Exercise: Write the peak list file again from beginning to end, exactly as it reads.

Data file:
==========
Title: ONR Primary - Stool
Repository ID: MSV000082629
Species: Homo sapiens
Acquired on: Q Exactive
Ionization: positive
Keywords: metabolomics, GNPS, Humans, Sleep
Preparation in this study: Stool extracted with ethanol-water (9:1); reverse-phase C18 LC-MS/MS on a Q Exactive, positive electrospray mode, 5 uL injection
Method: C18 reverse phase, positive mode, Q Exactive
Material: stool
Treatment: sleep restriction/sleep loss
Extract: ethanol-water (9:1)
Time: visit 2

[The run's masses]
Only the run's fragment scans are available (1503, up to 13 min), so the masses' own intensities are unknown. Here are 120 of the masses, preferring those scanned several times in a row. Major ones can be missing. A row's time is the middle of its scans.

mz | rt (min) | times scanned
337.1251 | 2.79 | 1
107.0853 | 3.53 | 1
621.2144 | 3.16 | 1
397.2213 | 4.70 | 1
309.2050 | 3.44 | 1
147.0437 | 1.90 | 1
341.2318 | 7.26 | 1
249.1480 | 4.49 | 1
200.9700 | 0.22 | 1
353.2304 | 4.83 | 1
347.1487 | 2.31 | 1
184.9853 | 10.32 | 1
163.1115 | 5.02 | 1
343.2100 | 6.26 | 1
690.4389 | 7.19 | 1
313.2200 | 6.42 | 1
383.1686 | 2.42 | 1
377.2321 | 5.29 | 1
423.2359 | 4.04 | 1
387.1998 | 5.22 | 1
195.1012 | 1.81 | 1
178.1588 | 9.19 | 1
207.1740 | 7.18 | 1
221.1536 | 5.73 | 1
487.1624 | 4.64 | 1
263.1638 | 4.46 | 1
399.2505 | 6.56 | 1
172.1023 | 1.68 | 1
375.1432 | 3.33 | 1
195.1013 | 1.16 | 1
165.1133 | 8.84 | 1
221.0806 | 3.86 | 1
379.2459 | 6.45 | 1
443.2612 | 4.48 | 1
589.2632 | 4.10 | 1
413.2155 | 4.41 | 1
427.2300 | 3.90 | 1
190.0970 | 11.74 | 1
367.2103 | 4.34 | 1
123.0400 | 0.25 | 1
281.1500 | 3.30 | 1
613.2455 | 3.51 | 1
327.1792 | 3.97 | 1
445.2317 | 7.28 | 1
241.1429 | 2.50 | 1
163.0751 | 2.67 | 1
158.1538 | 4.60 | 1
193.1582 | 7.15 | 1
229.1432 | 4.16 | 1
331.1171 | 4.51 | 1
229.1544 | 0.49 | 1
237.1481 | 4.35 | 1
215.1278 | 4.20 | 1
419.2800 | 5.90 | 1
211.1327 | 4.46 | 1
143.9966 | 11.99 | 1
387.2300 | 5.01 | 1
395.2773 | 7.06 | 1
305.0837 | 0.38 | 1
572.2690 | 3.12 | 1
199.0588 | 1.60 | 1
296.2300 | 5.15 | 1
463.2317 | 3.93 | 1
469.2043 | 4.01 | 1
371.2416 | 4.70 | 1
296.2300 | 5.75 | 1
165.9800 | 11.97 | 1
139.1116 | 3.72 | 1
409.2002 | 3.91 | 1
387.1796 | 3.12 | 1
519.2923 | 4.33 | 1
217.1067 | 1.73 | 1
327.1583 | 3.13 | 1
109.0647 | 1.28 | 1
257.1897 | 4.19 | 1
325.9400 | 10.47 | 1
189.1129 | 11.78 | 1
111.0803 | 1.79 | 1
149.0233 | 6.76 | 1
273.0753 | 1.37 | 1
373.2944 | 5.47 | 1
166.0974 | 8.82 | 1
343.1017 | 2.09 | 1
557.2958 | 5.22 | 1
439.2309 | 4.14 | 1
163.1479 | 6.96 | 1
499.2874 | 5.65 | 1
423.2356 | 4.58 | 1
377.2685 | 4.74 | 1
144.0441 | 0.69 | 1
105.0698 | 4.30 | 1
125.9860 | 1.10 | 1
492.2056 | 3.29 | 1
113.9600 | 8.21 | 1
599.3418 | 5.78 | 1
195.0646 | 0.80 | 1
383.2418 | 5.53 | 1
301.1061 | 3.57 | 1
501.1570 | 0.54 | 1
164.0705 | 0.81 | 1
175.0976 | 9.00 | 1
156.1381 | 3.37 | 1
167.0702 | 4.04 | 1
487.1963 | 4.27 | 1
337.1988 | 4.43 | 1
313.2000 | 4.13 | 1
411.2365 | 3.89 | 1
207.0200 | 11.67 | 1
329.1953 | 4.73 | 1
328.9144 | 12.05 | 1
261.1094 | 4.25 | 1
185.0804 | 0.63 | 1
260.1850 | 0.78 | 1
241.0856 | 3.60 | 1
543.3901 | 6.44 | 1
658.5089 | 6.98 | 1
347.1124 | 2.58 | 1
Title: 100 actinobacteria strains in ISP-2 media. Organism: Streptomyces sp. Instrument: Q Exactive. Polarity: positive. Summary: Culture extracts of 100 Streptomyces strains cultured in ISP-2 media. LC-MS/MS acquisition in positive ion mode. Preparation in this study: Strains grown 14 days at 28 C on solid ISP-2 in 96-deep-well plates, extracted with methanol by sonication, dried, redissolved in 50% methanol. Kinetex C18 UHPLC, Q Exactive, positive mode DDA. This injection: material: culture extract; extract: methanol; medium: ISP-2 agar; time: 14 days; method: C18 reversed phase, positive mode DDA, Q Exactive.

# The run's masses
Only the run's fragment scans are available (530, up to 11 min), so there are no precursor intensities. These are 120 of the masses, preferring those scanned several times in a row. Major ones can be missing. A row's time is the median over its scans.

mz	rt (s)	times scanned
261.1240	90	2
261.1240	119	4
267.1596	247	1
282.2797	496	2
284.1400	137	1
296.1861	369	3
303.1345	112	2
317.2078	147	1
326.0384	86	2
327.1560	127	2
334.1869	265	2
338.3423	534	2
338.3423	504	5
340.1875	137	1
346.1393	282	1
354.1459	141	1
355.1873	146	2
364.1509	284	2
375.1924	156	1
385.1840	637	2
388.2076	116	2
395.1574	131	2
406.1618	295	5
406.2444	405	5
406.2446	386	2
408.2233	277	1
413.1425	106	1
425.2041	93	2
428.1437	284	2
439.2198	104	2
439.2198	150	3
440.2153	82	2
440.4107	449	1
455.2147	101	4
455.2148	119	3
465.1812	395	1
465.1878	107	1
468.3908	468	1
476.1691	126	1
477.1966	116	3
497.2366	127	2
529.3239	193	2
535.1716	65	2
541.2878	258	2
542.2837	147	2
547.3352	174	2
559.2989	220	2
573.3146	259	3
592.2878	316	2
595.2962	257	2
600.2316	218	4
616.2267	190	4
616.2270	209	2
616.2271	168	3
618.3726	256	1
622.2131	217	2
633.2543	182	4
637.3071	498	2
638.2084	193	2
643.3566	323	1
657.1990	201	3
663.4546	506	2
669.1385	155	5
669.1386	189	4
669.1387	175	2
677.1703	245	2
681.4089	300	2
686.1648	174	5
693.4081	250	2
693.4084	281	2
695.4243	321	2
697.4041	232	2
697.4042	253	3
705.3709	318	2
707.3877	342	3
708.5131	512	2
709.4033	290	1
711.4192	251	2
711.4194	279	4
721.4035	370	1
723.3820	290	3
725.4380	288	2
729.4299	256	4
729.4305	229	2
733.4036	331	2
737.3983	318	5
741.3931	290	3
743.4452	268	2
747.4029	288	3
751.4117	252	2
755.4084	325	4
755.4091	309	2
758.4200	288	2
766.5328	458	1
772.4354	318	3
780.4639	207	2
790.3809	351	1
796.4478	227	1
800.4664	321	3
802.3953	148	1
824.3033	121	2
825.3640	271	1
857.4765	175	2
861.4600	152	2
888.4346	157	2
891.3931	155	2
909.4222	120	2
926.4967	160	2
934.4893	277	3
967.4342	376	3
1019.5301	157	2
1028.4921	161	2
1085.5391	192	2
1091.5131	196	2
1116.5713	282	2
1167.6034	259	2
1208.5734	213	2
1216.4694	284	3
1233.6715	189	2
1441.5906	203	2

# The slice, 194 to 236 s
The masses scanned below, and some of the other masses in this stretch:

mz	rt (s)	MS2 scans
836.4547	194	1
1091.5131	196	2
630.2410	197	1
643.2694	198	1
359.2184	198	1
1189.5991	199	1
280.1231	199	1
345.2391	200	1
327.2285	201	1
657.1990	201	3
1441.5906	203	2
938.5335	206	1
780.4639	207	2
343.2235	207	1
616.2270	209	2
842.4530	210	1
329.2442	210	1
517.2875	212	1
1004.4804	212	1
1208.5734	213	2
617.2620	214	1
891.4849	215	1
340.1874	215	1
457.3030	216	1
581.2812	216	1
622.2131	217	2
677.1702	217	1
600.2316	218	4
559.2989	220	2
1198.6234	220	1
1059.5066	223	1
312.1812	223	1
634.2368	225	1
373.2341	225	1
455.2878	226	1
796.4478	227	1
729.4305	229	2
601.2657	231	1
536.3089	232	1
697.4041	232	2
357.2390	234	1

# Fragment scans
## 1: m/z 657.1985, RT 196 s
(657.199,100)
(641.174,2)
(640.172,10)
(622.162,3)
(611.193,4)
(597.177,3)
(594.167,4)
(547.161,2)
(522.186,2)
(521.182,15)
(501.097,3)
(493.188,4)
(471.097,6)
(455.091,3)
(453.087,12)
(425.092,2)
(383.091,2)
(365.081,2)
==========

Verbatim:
Title: ONR Primary - Stool
Repository ID: MSV000082629
Species: Homo sapiens
Acquired on: Q Exactive
Ionization: positive
Keywords: metabolomics, GNPS, Humans, Sleep
Preparation in this study: Stool extracted with ethanol-water (9:1); reverse-phase C18 LC-MS/MS on a Q Exactive, positive electrospray mode, 5 uL injection
Method: C18 reverse phase, positive mode, Q Exactive
Material: stool
Treatment: sleep restriction/sleep loss
Extract: ethanol-water (9:1)
Time: visit 2

[The run's masses]
Only the run's fragment scans are available (1503, up to 13 min), so the masses' own intensities are unknown. Here are 120 of the masses, preferring those scanned several times in a row. Major ones can be missing. A row's time is the middle of its scans.

mz | rt (min) | times scanned
337.1251 | 2.79 | 1
107.0853 | 3.53 | 1
621.2144 | 3.16 | 1
397.2213 | 4.70 | 1
309.2050 | 3.44 | 1
147.0437 | 1.90 | 1
341.2318 | 7.26 | 1
249.1480 | 4.49 | 1
200.9700 | 0.22 | 1
353.2304 | 4.83 | 1
347.1487 | 2.31 | 1
184.9853 | 10.32 | 1
163.1115 | 5.02 | 1
343.2100 | 6.26 | 1
690.4389 | 7.19 | 1
313.2200 | 6.42 | 1
383.1686 | 2.42 | 1
377.2321 | 5.29 | 1
423.2359 | 4.04 | 1
387.1998 | 5.22 | 1
195.1012 | 1.81 | 1
178.1588 | 9.19 | 1
207.1740 | 7.18 | 1
221.1536 | 5.73 | 1
487.1624 | 4.64 | 1
263.1638 | 4.46 | 1
399.2505 | 6.56 | 1
172.1023 | 1.68 | 1
375.1432 | 3.33 | 1
195.1013 | 1.16 | 1
165.1133 | 8.84 | 1
221.0806 | 3.86 | 1
379.2459 | 6.45 | 1
443.2612 | 4.48 | 1
589.2632 | 4.10 | 1
413.2155 | 4.41 | 1
427.2300 | 3.90 | 1
190.0970 | 11.74 | 1
367.2103 | 4.34 | 1
123.0400 | 0.25 | 1
281.1500 | 3.30 | 1
613.2455 | 3.51 | 1
327.1792 | 3.97 | 1
445.2317 | 7.28 | 1
241.1429 | 2.50 | 1
163.0751 | 2.67 | 1
158.1538 | 4.60 | 1
193.1582 | 7.15 | 1
229.1432 | 4.16 | 1
331.1171 | 4.51 | 1
229.1544 | 0.49 | 1
237.1481 | 4.35 | 1
215.1278 | 4.20 | 1
419.2800 | 5.90 | 1
211.1327 | 4.46 | 1
143.9966 | 11.99 | 1
387.2300 | 5.01 | 1
395.2773 | 7.06 | 1
305.0837 | 0.38 | 1
572.2690 | 3.12 | 1
199.0588 | 1.60 | 1
296.2300 | 5.15 | 1
463.2317 | 3.93 | 1
469.2043 | 4.01 | 1
371.2416 | 4.70 | 1
296.2300 | 5.75 | 1
165.9800 | 11.97 | 1
139.1116 | 3.72 | 1
409.2002 | 3.91 | 1
387.1796 | 3.12 | 1
519.2923 | 4.33 | 1
217.1067 | 1.73 | 1
327.1583 | 3.13 | 1
109.0647 | 1.28 | 1
257.1897 | 4.19 | 1
325.9400 | 10.47 | 1
189.1129 | 11.78 | 1
111.0803 | 1.79 | 1
149.0233 | 6.76 | 1
273.0753 | 1.37 | 1
373.2944 | 5.47 | 1
166.0974 | 8.82 | 1
343.1017 | 2.09 | 1
557.2958 | 5.22 | 1
439.2309 | 4.14 | 1
163.1479 | 6.96 | 1
499.2874 | 5.65 | 1
423.2356 | 4.58 | 1
377.2685 | 4.74 | 1
144.0441 | 0.69 | 1
105.0698 | 4.30 | 1
125.9860 | 1.10 | 1
492.2056 | 3.29 | 1
113.9600 | 8.21 | 1
599.3418 | 5.78 | 1
195.0646 | 0.80 | 1
383.2418 | 5.53 | 1
301.1061 | 3.57 | 1
501.1570 | 0.54 | 1
164.0705 | 0.81 | 1
175.0976 | 9.00 | 1
156.1381 | 3.37 | 1
167.0702 | 4.04 | 1
487.1963 | 4.27 | 1
337.1988 | 4.43 | 1
313.2000 | 4.13 | 1
411.2365 | 3.89 | 1
207.0200 | 11.67 | 1
329.1953 | 4.73 | 1
328.9144 | 12.05 | 1
261.1094 | 4.25 | 1
185.0804 | 0.63 | 1
260.1850 | 0.78 | 1
241.0856 | 3.60 | 1
543.3901 | 6.44 | 1
658.5089 | 6.98 | 1
347.1124 | 2.58 | 1
Title: 100 actinobacteria strains in ISP-2 media. Organism: Streptomyces sp. Instrument: Q Exactive. Polarity: positive. Summary: Culture extracts of 100 Streptomyces strains cultured in ISP-2 media. LC-MS/MS acquisition in positive ion mode. Preparation in this study: Strains grown 14 days at 28 C on solid ISP-2 in 96-deep-well plates, extracted with methanol by sonication, dried, redissolved in 50% methanol. Kinetex C18 UHPLC, Q Exactive, positive mode DDA. This injection: material: culture extract; extract: methanol; medium: ISP-2 agar; time: 14 days; method: C18 reversed phase, positive mode DDA, Q Exactive.

# The run's masses
Only the run's fragment scans are available (530, up to 11 min), so there are no precursor intensities. These are 120 of the masses, preferring those scanned several times in a row. Major ones can be missing. A row's time is the median over its scans.

mz	rt (s)	times scanned
261.1240	90	2
261.1240	119	4
267.1596	247	1
282.2797	496	2
284.1400	137	1
296.1861	369	3
303.1345	112	2
317.2078	147	1
326.0384	86	2
327.1560	127	2
334.1869	265	2
338.3423	534	2
338.3423	504	5
340.1875	137	1
346.1393	282	1
354.1459	141	1
355.1873	146	2
364.1509	284	2
375.1924	156	1
385.1840	637	2
388.2076	116	2
395.1574	131	2
406.1618	295	5
406.2444	405	5
406.2446	386	2
408.2233	277	1
413.1425	106	1
425.2041	93	2
428.1437	284	2
439.2198	104	2
439.2198	150	3
440.2153	82	2
440.4107	449	1
455.2147	101	4
455.2148	119	3
465.1812	395	1
465.1878	107	1
468.3908	468	1
476.1691	126	1
477.1966	116	3
497.2366	127	2
529.3239	193	2
535.1716	65	2
541.2878	258	2
542.2837	147	2
547.3352	174	2
559.2989	220	2
573.3146	259	3
592.2878	316	2
595.2962	257	2
600.2316	218	4
616.2267	190	4
616.2270	209	2
616.2271	168	3
618.3726	256	1
622.2131	217	2
633.2543	182	4
637.3071	498	2
638.2084	193	2
643.3566	323	1
657.1990	201	3
663.4546	506	2
669.1385	155	5
669.1386	189	4
669.1387	175	2
677.1703	245	2
681.4089	300	2
686.1648	174	5
693.4081	250	2
693.4084	281	2
695.4243	321	2
697.4041	232	2
697.4042	253	3
705.3709	318	2
707.3877	342	3
708.5131	512	2
709.4033	290	1
711.4192	251	2
711.4194	279	4
721.4035	370	1
723.3820	290	3
725.4380	288	2
729.4299	256	4
729.4305	229	2
733.4036	331	2
737.3983	318	5
741.3931	290	3
743.4452	268	2
747.4029	288	3
751.4117	252	2
755.4084	325	4
755.4091	309	2
758.4200	288	2
766.5328	458	1
772.4354	318	3
780.4639	207	2
790.3809	351	1
796.4478	227	1
800.4664	321	3
802.3953	148	1
824.3033	121	2
825.3640	271	1
857.4765	175	2
861.4600	152	2
888.4346	157	2
891.3931	155	2
909.4222	120	2
926.4967	160	2
934.4893	277	3
967.4342	376	3
1019.5301	157	2
1028.4921	161	2
1085.5391	192	2
1091.5131	196	2
1116.5713	282	2
1167.6034	259	2
1208.5734	213	2
1216.4694	284	3
1233.6715	189	2
1441.5906	203	2

# The slice, 194 to 236 s
The masses scanned below, and some of the other masses in this stretch:

mz	rt (s)	MS2 scans
836.4547	194	1
1091.5131	196	2
630.2410	197	1
643.2694	198	1
359.2184	198	1
1189.5991	199	1
280.1231	199	1
345.2391	200	1
327.2285	201	1
657.1990	201	3
1441.5906	203	2
938.5335	206	1
780.4639	207	2
343.2235	207	1
616.2270	209	2
842.4530	210	1
329.2442	210	1
517.2875	212	1
1004.4804	212	1
1208.5734	213	2
617.2620	214	1
891.4849	215	1
340.1874	215	1
457.3030	216	1
581.2812	216	1
622.2131	217	2
677.1702	217	1
600.2316	218	4
559.2989	220	2
1198.6234	220	1
1059.5066	223	1
312.1812	223	1
634.2368	225	1
373.2341	225	1
455.2878	226	1
796.4478	227	1
729.4305	229	2
601.2657	231	1
536.3089	232	1
697.4041	232	2
357.2390	234	1

# Fragment scans
## 1: m/z 657.1985, RT 196 s
(657.199,100)
(641.174,2)
(640.172,10)
(622.162,3)
(611.193,4)
(597.177,3)
(594.167,4)
(547.161,2)
(522.186,2)
(521.182,15)
(501.097,3)
(493.188,4)
(471.097,6)
(455.091,3)
(453.087,12)
(425.092,2)
(383.091,2)
(365.081,2)